Thaba Tseka revisit 2019

So what is it like to revisit an experience that changed your life. I guess the answer is different but strangely comfortable.

Having felt at a loss coming back from Lesotho, I was lucky to get the chance to go out again this year. That feeling of loss was primarily because I felt that there was work to do and that I had no sense of closure. Perhaps that’s what this work is … a constant feeling that it will never be finished.

The experience this time is different, no team of three, no one to whinge to when the day has been a disaster. There’s also that missing company when you finally sit down for a meal and realise that you’re looking at one knife, one fork and a single lonely little spoon. There’s no one to palm off the dish washing to either!!!

Evenings are longer and the trick is to somehow make it seem that there’s a constant conversation going on or that I’m busy. A good trick is to sit in one chair say something quite outrageous, maybe about Brexit and then swap to a different chair and argue the alternative. Interestingly REMAIN always seems to win in this argument!!

Obviously another difference is that you are starting from some previous knowledge of what to expect and more importantly relationships with people. It’s been lovely seeing teachers who last year started so formally giving me a warm bone crushing hand shake and then an all embracing hug. Teachers who came to Wales on the LTPP calling round with their husbands for a chat, maybe to check if I’m fine.

Perhaps most refresh are the constant greetings from the children who I met and taught last year. A funny experience was a casual conversation with a child from Loti school as I took a hike on a Saturday.
“ you look like Ntate Sion”
“ I am Ntate Sion”
“ Oh …. welcome”
For a surreal moment I thought I was Kirk Douglas re-enacting Spartacus. Groups running up and giving you a hug, the calls across the valleys…"Ntate Sion how are YOOOU". The look of disbelief that you came back.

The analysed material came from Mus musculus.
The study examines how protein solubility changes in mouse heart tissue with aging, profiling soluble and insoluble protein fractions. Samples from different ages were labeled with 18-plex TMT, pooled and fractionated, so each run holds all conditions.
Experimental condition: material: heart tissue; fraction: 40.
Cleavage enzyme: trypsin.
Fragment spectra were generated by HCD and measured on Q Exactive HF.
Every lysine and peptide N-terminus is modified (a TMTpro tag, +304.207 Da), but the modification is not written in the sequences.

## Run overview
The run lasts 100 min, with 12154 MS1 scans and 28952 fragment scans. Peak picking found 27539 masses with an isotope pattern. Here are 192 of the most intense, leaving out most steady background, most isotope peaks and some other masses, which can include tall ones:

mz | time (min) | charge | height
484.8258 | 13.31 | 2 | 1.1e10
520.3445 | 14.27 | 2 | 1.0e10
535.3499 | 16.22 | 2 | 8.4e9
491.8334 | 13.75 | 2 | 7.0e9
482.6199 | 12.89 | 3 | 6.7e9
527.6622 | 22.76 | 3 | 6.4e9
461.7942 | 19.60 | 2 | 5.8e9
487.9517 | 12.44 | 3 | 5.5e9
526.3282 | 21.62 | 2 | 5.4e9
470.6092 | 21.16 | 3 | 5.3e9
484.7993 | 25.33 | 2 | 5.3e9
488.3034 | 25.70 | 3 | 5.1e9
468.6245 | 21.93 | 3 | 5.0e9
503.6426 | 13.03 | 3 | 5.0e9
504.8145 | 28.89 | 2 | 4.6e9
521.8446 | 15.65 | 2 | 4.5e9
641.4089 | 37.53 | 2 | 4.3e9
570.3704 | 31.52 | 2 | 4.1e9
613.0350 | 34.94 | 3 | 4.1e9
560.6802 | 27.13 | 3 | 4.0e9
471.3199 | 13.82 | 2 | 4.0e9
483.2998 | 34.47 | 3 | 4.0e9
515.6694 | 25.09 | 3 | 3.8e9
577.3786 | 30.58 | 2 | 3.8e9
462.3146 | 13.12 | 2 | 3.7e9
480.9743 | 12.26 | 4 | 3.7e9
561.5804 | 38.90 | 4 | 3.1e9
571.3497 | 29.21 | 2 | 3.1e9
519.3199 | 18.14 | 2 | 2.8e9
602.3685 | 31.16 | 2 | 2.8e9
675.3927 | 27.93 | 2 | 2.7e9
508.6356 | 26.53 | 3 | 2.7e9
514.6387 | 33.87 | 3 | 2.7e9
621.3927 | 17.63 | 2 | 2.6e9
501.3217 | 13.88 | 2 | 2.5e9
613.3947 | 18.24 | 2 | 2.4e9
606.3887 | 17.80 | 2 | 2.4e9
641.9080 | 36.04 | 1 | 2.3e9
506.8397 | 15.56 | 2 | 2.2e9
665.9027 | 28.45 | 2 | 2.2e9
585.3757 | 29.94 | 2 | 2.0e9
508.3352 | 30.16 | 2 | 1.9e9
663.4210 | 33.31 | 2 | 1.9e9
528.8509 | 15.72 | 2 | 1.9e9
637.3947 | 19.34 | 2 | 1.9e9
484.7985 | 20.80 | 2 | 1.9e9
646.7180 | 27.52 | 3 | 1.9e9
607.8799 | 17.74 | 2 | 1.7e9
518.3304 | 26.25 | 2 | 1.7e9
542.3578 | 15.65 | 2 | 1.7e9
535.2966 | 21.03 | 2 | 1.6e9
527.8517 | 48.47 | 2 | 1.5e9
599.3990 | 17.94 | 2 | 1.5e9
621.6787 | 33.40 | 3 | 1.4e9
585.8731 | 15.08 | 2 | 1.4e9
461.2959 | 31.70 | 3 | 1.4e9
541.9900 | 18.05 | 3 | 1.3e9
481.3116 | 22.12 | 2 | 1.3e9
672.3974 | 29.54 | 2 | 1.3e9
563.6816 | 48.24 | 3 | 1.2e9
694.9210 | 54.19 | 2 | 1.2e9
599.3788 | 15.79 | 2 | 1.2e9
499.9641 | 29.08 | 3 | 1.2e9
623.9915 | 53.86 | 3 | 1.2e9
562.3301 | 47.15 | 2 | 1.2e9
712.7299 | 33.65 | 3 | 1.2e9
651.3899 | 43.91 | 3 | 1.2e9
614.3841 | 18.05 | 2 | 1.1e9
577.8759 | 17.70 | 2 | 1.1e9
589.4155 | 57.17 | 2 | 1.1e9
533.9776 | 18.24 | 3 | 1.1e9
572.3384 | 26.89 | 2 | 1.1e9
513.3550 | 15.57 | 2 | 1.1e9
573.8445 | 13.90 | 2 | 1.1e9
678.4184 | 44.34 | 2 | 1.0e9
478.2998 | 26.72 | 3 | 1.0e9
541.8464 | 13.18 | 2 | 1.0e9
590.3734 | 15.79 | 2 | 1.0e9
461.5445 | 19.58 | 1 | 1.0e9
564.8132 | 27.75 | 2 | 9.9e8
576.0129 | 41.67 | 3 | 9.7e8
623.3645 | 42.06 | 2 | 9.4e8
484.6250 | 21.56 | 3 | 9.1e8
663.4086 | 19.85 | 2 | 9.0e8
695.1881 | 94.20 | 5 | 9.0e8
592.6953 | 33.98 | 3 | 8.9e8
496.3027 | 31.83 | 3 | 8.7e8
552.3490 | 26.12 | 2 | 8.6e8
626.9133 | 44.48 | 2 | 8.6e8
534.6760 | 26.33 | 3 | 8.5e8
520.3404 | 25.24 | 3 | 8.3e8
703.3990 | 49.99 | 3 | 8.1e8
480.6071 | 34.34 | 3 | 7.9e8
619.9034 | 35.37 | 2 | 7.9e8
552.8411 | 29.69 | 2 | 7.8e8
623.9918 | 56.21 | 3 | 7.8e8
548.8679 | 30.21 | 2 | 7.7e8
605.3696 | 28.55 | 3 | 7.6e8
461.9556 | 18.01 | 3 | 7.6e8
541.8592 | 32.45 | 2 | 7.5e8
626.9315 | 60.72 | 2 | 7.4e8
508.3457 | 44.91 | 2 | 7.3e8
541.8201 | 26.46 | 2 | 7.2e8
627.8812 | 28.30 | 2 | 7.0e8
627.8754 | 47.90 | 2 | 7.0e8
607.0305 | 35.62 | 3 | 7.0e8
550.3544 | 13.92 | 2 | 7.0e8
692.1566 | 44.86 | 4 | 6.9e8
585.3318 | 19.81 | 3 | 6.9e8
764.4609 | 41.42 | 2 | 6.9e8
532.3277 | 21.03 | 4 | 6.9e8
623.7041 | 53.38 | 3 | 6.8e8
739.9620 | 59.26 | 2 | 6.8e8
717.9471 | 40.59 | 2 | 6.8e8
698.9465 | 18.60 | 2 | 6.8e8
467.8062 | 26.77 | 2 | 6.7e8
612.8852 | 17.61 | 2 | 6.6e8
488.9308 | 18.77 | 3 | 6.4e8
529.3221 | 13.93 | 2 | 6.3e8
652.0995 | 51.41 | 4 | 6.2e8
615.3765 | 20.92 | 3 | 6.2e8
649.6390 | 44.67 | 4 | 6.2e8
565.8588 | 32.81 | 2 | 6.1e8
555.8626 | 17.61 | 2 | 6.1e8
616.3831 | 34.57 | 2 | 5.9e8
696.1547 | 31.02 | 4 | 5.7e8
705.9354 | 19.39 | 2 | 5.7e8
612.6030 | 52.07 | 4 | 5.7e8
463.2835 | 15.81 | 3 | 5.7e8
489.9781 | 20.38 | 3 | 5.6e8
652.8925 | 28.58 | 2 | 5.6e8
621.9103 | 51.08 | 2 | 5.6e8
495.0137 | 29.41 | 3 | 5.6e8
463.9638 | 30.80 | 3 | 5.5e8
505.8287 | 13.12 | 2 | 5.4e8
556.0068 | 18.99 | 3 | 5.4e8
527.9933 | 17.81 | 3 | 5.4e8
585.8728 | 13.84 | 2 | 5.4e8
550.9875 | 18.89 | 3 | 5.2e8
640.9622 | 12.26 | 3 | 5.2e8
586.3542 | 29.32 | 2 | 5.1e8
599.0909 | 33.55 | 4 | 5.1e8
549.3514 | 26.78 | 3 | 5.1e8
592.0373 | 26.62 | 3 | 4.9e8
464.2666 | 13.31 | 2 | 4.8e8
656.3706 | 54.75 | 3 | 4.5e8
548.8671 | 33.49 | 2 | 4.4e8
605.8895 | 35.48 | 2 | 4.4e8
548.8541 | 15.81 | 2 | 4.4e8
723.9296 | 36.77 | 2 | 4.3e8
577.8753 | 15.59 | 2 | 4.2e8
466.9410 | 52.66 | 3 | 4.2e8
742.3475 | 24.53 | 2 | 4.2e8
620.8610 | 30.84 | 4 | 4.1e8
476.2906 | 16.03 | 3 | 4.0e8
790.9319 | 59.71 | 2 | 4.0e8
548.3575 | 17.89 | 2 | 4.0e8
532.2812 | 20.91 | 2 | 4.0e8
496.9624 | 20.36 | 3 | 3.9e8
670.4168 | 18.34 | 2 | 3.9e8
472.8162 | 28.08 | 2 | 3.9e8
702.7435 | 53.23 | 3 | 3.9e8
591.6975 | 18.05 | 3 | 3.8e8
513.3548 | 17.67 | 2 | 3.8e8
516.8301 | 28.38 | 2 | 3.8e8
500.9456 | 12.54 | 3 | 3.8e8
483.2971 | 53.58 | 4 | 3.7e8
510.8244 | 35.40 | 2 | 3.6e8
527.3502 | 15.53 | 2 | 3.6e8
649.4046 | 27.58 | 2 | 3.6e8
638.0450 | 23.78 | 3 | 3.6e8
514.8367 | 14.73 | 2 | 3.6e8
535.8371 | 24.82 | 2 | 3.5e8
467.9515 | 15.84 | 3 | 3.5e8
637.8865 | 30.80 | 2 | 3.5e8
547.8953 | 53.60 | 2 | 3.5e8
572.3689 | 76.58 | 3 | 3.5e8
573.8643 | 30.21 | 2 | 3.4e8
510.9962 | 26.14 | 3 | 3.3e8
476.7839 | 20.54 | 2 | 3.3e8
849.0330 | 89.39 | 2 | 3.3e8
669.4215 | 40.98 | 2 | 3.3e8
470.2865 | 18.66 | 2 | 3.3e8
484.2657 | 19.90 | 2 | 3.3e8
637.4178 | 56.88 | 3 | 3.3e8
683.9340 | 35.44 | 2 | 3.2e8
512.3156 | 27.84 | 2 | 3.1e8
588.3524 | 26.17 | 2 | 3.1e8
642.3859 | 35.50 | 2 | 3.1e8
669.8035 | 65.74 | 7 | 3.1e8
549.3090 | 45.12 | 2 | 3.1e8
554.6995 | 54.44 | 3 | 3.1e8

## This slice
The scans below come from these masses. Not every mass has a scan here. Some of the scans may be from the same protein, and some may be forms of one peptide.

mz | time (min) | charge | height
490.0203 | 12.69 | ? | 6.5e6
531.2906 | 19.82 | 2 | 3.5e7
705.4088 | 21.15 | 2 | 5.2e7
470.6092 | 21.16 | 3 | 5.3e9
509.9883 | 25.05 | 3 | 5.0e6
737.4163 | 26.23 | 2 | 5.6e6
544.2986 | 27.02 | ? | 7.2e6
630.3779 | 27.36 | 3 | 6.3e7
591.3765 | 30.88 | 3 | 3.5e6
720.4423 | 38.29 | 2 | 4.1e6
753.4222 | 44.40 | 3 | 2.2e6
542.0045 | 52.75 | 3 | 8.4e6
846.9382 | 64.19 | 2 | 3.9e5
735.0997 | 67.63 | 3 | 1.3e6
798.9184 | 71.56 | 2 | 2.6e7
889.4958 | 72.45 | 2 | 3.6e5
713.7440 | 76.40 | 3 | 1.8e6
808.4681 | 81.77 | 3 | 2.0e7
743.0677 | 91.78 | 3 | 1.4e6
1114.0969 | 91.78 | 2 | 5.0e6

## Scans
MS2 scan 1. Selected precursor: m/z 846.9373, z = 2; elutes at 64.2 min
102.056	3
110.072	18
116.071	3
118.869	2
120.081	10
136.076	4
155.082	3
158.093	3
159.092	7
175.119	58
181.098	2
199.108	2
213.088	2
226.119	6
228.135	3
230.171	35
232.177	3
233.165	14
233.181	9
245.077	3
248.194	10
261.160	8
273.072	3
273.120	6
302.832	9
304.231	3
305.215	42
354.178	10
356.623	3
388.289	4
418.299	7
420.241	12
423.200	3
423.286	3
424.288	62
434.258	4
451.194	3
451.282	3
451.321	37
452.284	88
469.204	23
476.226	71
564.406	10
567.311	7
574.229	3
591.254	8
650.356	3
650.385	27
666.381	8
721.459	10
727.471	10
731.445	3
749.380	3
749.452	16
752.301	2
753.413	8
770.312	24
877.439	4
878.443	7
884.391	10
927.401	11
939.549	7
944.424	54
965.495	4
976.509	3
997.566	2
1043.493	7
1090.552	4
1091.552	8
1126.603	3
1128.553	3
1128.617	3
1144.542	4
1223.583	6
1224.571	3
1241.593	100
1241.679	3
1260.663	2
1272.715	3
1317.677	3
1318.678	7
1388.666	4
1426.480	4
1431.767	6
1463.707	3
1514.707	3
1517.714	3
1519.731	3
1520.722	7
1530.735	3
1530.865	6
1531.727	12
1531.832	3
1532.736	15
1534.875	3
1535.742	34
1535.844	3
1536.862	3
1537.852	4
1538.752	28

Work has been good it’s not as constant as last year where there was that anchor of Thaba Tseka and Loti schools. I’m in the four schools for only half a day each and then facing a new challenge with three new schools in the rural village of Montsenyane. What do I think I will achieve with a day in schools at the most? I’m not sure but they the teachers are keen. The three schools I’ve seen in the town are organising themselves, e-mailing me what they want to team teach, what topics they want to chat to me about. It’s much more driven by them and I think that’s a really positive development.

I’m a little tentative about working in the mountains. There is an hour bus ride followed by the best part of half an hour on a dust track. The distances make a daily commute impossible so I’ll be staying at a Catholic Church centre. I have no idea what the accommodation is like, what the facilities are like - even if there is electricity. That said the chance to support some teachers up there and help in classes with the children is too good to pass. The one visit I’ve had already was a joy. A small three teacher school in Mahlong. In Lesotho three teacher school means 157 on role. The kids were lovely, what made me laugh was them at the office door not knocking but saying “knock knock teeeecher “ when they wanted to come in.

 

The children are still beautiful. The lessons are great, they want to be involved, to articulate, approval. Talking to a friend on FB and saying that they beam when you say how good that piece of work is, or explain that with a slight change they will get the correct answer. She came back with that there’s no measuring the actual difference little acts of kindness make in a person’s life. She could well be right.